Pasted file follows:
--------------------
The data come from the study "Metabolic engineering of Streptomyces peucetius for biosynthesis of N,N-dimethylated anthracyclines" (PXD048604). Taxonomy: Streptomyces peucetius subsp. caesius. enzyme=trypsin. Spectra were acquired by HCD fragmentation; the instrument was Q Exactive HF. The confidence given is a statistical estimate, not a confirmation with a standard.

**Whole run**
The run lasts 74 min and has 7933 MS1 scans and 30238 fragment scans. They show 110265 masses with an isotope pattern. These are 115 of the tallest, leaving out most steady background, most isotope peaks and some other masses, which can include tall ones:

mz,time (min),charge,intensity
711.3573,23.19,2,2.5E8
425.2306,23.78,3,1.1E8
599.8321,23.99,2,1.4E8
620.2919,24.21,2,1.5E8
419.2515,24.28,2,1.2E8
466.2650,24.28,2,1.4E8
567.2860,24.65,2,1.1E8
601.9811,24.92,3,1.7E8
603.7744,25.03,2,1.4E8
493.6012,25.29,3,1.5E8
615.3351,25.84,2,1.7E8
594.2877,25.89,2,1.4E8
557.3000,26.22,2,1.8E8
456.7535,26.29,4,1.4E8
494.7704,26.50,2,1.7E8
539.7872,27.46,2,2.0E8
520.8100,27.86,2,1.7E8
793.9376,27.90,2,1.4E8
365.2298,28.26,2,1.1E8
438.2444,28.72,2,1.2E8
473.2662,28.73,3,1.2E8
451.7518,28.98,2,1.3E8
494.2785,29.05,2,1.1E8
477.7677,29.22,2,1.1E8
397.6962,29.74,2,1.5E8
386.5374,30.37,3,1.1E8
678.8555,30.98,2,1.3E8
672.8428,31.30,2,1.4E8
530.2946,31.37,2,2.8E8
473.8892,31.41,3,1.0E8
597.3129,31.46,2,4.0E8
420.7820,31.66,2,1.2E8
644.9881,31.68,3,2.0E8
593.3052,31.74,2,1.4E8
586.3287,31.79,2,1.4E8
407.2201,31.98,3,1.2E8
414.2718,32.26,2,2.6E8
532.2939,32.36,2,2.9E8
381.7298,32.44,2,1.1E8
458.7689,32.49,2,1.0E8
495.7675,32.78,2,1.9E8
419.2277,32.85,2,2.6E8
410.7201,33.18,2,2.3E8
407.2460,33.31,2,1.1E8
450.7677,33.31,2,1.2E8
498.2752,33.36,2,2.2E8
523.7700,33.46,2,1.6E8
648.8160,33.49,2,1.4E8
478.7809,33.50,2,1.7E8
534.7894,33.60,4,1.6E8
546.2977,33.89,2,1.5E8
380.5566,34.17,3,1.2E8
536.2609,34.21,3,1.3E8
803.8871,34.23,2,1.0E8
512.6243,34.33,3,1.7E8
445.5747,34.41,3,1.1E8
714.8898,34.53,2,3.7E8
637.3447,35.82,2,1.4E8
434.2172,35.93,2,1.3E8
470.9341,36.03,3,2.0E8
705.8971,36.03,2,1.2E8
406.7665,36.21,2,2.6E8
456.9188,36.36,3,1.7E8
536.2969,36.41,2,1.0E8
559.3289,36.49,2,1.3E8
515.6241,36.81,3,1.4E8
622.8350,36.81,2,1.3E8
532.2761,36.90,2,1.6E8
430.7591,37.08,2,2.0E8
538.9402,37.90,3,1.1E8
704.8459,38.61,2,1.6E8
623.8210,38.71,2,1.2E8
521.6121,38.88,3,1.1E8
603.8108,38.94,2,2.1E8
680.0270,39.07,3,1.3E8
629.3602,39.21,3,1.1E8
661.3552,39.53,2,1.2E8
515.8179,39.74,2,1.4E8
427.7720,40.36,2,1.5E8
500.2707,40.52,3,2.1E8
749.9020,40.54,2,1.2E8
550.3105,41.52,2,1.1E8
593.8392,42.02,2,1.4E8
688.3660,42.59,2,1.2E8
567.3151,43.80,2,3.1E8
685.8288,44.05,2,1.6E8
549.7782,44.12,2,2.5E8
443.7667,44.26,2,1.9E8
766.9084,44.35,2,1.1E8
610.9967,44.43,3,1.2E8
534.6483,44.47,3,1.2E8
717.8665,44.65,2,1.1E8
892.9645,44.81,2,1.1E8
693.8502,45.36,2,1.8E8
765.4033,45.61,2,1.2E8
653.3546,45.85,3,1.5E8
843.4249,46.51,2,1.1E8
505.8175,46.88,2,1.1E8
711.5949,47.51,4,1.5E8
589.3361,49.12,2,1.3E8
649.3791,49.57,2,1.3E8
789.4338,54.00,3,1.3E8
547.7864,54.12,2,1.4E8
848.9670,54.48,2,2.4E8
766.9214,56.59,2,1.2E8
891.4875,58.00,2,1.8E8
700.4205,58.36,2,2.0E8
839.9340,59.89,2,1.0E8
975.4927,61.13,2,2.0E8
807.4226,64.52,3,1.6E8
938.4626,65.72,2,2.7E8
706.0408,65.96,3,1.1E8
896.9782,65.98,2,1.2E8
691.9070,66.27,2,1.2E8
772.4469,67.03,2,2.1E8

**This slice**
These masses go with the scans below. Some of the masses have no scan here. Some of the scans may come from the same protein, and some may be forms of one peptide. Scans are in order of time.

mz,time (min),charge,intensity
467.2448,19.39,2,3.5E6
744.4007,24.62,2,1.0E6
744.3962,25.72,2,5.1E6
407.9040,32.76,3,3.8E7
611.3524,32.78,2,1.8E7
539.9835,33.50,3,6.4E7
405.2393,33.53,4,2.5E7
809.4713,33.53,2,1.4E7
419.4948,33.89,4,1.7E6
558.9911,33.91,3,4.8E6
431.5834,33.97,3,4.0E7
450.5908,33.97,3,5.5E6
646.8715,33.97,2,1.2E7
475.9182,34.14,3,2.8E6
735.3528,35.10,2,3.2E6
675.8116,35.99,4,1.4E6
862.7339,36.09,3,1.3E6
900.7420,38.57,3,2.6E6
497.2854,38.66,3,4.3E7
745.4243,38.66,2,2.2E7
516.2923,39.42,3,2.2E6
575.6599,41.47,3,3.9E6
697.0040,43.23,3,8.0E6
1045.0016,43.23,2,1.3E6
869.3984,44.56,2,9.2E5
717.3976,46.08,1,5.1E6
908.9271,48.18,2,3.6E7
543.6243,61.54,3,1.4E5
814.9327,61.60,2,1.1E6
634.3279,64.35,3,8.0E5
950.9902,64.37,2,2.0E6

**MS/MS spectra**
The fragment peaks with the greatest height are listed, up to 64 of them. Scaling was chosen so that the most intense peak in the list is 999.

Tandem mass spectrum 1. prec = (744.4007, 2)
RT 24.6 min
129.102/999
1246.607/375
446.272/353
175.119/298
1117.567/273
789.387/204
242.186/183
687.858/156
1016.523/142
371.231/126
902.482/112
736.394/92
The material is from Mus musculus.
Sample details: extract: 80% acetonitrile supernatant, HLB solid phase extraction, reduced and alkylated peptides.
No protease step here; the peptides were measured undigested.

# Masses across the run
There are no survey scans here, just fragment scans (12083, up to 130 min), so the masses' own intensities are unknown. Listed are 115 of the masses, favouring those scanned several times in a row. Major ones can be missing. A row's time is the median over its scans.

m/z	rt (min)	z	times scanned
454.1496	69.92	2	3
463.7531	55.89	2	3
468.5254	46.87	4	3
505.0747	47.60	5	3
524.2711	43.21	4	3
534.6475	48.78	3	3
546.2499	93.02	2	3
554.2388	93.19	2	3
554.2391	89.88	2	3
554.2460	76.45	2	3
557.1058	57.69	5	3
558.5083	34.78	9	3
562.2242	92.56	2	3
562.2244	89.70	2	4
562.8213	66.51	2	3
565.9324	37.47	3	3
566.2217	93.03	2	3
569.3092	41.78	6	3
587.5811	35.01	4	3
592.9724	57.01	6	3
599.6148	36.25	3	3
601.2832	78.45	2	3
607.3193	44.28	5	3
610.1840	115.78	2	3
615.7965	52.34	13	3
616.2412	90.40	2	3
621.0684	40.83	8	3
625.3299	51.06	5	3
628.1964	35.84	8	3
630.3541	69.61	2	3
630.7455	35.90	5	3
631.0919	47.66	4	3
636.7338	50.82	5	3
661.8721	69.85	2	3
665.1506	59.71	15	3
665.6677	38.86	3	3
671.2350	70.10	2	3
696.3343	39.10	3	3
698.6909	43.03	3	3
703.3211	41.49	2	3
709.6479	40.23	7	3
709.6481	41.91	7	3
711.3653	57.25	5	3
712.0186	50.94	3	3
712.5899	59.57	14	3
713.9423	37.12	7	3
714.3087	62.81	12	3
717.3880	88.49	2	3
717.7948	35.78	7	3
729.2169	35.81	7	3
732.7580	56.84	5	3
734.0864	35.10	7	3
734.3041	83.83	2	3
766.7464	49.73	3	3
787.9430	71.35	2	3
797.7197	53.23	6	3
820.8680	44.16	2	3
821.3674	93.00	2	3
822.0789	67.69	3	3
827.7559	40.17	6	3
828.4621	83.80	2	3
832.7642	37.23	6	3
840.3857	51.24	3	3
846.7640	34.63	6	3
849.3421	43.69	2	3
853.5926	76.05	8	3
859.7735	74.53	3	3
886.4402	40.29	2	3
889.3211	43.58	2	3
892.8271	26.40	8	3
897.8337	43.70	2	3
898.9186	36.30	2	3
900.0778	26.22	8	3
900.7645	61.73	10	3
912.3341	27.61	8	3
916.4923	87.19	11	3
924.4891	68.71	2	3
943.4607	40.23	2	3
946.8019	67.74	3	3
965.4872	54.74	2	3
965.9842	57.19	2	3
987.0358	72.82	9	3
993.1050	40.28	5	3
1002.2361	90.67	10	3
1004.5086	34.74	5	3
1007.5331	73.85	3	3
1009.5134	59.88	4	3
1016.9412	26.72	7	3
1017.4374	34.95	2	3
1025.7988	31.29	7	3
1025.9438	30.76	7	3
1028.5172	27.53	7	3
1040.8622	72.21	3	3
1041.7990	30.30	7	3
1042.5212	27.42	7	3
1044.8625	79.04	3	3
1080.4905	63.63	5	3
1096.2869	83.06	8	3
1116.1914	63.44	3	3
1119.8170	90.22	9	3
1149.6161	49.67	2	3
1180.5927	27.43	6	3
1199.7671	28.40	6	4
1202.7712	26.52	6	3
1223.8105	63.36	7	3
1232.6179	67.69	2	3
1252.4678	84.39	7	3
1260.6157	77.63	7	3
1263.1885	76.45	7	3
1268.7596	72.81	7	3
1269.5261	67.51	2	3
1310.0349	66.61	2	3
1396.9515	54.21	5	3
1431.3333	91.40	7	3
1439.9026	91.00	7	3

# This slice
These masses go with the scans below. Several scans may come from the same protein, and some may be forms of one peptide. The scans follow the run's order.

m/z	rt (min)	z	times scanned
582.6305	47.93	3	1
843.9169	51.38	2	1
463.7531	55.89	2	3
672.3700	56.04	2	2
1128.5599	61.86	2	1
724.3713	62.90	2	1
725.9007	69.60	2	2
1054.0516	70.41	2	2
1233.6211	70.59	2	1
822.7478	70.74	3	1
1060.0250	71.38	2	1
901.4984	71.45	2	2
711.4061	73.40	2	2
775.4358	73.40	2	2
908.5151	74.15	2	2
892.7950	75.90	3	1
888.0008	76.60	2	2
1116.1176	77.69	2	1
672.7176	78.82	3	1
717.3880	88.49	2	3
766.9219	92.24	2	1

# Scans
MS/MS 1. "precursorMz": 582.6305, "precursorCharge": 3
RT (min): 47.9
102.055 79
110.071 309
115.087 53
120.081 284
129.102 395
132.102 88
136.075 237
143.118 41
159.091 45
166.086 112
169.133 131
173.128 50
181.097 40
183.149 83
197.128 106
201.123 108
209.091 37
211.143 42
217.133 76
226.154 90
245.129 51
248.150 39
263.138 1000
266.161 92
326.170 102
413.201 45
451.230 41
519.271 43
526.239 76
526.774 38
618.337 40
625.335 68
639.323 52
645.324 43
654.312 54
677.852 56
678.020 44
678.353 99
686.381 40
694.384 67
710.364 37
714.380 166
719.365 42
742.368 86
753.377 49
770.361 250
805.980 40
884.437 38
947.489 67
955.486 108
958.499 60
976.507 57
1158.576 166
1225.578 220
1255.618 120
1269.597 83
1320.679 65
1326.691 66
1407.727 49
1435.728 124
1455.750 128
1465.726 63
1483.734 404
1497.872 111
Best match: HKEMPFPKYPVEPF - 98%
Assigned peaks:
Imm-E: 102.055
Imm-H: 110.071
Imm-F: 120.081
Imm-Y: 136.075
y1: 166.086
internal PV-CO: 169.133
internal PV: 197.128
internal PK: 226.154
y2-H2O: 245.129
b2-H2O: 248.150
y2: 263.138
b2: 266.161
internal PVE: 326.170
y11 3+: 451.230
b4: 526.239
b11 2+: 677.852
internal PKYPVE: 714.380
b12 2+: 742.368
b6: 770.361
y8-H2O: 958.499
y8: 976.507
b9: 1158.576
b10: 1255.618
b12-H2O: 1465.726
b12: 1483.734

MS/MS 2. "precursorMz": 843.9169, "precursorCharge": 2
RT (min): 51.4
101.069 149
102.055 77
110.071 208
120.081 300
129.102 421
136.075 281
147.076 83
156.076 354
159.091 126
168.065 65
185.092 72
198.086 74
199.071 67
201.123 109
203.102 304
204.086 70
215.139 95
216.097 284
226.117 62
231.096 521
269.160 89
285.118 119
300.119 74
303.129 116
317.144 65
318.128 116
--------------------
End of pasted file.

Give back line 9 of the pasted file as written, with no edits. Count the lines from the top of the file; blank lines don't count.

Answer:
419.2515,24.28,2,1.2E8